Escopil: Rogério Samo Gudo Talks About ICT and Industrial Services in Mozambique

Rogério Samo Gudo, President of Escopil Internacional and Chairman of MCNet, gives an overview of the ICT sector in Mozambique. He also mentions some important projects and shares his vision for the coming years.

Interview with Rogério Samo Gudo, President of Escopil Internacional and Chairman of MCNet (Mozambique Community Network)

Rogério Samo Gudo, President of Escopil and MCNet

What is your assessment of the ICT sector in Mozambique?

Well, I think that the ICT sector is growing and becoming more mature. It is attracting big players and companies that are operating in other markets and that see Mozambique as a market where they can find their interests. I would say that it is a difficult task because we have a shortage in terms of skills. It is really a major challenge because both our service providers and the clients that receive sales from us are choosing exactly the same resources. So, it is tough, and of course we know that we should be proactive, and it is for this reason that Escopil is also playing a very strategic role. We have invested in a new division that involves specialised training and development for young start-ups, especially for individuals just coming out of school. So we are attracting them to this sector, but firstly preparing them through a specific module that we have established.

Regarding the other side of things, obviously we have been interacting with clients and the government in order to identify the challenges, above all those of the future. We know that the biggest challenge that governments face is to provide services to people, so we are trying to innovate and anticipate their need by joining forces with partners. These are companies that also come from all corners of the world and which have vast experience in this type of environment, especially in the emerging markets.

In 2008, we engaged in one of our first projects with the government, which was to provide an identification system, a drug license and a motor vehicle system. The scheme was very successful and is acknowledged in the region as one of the best drug licenses to date.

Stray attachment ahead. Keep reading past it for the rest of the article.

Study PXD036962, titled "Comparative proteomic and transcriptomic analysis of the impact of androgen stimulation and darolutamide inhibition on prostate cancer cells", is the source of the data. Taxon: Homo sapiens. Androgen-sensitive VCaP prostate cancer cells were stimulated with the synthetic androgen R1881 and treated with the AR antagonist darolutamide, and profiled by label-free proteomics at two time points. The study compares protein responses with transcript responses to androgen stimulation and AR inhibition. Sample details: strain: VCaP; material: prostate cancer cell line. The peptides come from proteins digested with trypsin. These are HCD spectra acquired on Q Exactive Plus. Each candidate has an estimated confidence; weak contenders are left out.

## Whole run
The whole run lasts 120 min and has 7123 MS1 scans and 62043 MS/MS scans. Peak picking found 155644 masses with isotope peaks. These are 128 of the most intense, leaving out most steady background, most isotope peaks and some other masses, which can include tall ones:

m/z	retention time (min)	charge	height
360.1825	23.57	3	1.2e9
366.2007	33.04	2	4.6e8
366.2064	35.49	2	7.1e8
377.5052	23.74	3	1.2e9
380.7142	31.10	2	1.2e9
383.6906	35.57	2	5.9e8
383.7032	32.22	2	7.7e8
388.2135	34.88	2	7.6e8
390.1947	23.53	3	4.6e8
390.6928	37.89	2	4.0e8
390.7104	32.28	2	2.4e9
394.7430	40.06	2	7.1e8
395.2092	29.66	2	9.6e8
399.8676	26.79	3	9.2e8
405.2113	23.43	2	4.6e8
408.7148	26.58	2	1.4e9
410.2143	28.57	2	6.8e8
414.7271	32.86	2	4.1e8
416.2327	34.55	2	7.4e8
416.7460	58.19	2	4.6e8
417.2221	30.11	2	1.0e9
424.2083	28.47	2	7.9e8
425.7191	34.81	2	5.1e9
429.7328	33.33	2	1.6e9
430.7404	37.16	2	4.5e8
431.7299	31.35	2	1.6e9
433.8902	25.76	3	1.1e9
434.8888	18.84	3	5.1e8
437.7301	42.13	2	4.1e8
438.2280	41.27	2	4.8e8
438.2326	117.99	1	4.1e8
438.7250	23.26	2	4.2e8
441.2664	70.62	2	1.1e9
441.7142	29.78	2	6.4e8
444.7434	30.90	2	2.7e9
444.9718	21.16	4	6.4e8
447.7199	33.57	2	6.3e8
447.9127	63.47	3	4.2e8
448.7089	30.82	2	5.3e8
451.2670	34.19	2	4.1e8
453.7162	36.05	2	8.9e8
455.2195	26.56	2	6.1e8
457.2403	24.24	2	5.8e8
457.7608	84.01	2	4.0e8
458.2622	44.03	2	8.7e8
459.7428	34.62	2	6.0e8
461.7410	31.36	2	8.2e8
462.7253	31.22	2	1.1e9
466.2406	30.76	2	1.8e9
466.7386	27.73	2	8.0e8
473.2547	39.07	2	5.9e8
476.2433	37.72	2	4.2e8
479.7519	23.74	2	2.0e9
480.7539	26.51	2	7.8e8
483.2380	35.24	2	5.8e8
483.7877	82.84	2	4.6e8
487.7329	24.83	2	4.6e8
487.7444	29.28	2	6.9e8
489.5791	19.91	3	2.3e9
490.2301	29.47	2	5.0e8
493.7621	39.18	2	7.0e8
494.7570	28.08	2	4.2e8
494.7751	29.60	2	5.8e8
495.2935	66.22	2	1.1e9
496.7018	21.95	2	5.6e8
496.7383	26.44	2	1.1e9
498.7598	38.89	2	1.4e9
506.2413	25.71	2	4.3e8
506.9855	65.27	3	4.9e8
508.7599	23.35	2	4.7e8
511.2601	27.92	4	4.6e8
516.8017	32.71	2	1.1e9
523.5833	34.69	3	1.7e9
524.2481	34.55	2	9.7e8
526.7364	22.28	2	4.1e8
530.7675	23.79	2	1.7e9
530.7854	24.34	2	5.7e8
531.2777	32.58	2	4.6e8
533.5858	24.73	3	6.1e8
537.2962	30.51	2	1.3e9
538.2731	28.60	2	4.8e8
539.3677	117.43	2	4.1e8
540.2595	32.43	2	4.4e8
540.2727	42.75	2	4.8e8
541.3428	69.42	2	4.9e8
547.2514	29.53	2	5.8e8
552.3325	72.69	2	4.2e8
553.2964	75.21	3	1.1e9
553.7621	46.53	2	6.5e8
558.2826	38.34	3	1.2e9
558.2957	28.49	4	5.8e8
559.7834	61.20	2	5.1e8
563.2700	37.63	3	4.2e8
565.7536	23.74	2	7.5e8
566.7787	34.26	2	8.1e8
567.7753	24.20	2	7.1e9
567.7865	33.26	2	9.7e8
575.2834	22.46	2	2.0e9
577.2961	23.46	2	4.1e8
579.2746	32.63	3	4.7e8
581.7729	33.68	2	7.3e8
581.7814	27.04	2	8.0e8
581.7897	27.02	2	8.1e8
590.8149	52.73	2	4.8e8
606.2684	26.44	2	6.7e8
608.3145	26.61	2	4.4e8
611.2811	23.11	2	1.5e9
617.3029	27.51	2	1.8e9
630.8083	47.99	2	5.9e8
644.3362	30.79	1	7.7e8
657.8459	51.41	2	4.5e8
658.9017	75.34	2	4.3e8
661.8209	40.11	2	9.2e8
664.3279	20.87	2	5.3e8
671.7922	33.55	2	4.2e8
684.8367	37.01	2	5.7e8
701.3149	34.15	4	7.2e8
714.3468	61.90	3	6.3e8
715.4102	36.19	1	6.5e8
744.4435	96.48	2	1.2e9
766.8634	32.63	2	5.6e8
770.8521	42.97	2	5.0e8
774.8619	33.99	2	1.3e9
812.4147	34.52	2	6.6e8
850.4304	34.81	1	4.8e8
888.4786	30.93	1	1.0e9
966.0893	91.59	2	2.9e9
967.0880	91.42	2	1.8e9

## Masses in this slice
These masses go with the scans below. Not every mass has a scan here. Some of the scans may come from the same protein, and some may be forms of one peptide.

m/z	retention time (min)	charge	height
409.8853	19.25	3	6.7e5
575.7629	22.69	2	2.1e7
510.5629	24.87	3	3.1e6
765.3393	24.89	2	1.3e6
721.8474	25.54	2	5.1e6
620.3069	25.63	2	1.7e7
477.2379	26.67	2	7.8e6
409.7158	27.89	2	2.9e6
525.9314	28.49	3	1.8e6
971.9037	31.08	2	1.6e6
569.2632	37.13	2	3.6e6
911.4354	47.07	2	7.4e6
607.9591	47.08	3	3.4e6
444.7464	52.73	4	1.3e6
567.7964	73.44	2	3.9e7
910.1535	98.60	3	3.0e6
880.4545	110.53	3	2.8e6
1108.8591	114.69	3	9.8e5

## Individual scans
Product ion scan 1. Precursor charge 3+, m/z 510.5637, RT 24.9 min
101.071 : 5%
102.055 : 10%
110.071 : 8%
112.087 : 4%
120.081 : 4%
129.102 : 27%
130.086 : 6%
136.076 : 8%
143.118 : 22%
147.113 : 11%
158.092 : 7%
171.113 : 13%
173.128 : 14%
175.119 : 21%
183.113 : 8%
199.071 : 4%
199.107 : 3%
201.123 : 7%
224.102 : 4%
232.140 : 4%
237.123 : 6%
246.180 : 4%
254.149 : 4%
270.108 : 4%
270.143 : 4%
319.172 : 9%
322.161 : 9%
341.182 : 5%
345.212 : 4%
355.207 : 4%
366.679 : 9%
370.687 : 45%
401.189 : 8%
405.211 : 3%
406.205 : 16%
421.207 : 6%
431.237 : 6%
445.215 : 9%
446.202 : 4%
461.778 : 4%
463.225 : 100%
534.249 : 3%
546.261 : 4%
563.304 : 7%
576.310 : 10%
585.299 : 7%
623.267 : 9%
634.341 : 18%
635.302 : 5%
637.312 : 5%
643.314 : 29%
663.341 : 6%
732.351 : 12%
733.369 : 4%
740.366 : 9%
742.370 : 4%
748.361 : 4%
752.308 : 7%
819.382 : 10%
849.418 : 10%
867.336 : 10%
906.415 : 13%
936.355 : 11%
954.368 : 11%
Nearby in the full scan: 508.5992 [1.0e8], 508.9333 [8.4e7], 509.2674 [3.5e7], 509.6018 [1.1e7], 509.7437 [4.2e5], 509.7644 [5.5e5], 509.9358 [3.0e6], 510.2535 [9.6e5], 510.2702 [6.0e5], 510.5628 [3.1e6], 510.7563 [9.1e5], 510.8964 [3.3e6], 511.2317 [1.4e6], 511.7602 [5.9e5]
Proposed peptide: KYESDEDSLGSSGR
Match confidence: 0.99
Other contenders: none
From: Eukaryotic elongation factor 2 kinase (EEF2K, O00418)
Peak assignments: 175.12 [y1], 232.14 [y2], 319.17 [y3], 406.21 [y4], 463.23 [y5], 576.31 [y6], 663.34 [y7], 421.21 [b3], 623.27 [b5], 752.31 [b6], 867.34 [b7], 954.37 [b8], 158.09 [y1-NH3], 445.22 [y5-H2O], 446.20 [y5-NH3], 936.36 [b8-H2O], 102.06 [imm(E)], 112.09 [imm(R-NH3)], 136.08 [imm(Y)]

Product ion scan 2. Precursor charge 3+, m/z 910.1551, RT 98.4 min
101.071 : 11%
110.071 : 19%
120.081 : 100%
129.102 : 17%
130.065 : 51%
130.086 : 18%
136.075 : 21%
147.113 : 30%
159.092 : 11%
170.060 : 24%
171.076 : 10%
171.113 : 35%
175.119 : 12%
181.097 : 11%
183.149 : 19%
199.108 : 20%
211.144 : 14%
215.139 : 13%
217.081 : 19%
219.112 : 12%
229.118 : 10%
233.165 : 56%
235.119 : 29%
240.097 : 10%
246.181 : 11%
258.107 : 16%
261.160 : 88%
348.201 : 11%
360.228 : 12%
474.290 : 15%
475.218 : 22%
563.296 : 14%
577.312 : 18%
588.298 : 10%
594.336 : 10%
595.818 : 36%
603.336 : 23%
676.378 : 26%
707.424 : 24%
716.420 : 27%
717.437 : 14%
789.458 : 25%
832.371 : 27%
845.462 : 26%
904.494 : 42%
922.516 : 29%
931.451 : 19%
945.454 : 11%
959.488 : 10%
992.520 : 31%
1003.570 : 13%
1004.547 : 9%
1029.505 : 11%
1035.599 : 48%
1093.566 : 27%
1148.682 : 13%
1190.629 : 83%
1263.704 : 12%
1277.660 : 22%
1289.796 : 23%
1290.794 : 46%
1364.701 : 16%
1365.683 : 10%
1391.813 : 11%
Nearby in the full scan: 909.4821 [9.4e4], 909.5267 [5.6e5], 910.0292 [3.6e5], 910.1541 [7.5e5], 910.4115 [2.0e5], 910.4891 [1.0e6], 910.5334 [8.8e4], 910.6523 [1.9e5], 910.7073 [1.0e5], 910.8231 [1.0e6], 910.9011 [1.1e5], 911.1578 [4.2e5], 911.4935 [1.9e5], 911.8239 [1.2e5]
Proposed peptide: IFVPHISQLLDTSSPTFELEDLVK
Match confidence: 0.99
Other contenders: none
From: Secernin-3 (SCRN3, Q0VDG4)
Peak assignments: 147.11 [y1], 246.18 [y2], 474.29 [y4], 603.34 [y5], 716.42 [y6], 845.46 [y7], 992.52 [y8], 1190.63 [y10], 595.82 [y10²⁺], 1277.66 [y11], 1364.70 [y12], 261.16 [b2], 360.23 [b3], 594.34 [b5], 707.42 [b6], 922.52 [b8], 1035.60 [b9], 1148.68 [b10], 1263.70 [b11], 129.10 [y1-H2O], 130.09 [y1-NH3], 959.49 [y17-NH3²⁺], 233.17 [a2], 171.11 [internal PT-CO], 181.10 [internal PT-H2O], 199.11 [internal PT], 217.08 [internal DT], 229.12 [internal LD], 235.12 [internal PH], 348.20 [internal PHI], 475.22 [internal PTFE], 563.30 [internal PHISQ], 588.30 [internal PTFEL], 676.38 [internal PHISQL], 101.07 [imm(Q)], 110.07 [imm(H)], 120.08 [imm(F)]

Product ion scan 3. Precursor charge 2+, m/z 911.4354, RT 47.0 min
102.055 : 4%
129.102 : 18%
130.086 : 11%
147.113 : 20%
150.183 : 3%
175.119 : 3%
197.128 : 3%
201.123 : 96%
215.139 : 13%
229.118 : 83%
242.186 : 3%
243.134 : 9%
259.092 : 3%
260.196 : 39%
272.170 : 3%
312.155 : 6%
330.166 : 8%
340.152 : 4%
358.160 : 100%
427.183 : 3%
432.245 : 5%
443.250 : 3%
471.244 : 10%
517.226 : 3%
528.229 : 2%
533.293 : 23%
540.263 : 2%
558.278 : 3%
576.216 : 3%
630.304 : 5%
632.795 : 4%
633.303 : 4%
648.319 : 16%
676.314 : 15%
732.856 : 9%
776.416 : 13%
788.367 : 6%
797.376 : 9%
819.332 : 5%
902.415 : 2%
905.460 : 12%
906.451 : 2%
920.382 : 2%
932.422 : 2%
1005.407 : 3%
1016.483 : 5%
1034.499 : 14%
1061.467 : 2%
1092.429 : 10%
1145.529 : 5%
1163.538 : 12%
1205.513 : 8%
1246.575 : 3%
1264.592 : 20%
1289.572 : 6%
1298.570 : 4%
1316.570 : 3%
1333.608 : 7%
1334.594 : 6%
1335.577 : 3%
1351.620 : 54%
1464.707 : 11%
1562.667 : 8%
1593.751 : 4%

In 2007 and 2008, we also collaborated with a South African company to design a system that helped the government move from a manual system of voter registration to a digital system. It was a real challenge, because in order to access the voters you have to access the whole country, all its locations. So the infrastructure is definitely a major issue in the emerging markets and Mozambique is also facing some tough tests. This is why we have to come up with solutions that can also take advantage of renewable energies. We use solar panels to power those systems, so the challenge is particularly difficult. We have to develop a system that will respond to the only chain, right from the source of energy all the way through to the integration of the whole data right across the country. But there is no doubting that it was a positive experience, and still today the government is using this procedure for other projects.

As a company, we feel that growth is important, especially sustainable growth. We are looking 20 to 30 years ahead in terms of our investment, so obviously in order to achieve success across such timelines it is necessary to explore different kinds of partnerships for funding and for technology.

The other critical project was to help the government with its external tax reform. So we have partnered with AGS, one of the leading global companies, to design a solution to help the government to solve one of its critical problems. Mozambique is a country that imports the majority of its goods, which means that there is a substantial amount of income to the government that ought to derive from external taxes. So we accepted the challenge and we have designed a system called the Single Electronic Window (SeW), a concept borrowed from Singapore. Today, it is a product of which the government is very proud, and it is using this platform to leverage for other areas that still need reform, especially in terms of internal tax. So the government is currently looking at how it can leverage on this to also cover another strategic area. These are our experiences within the ICT industry, and we are prepared above all to engage ourselves with new projects.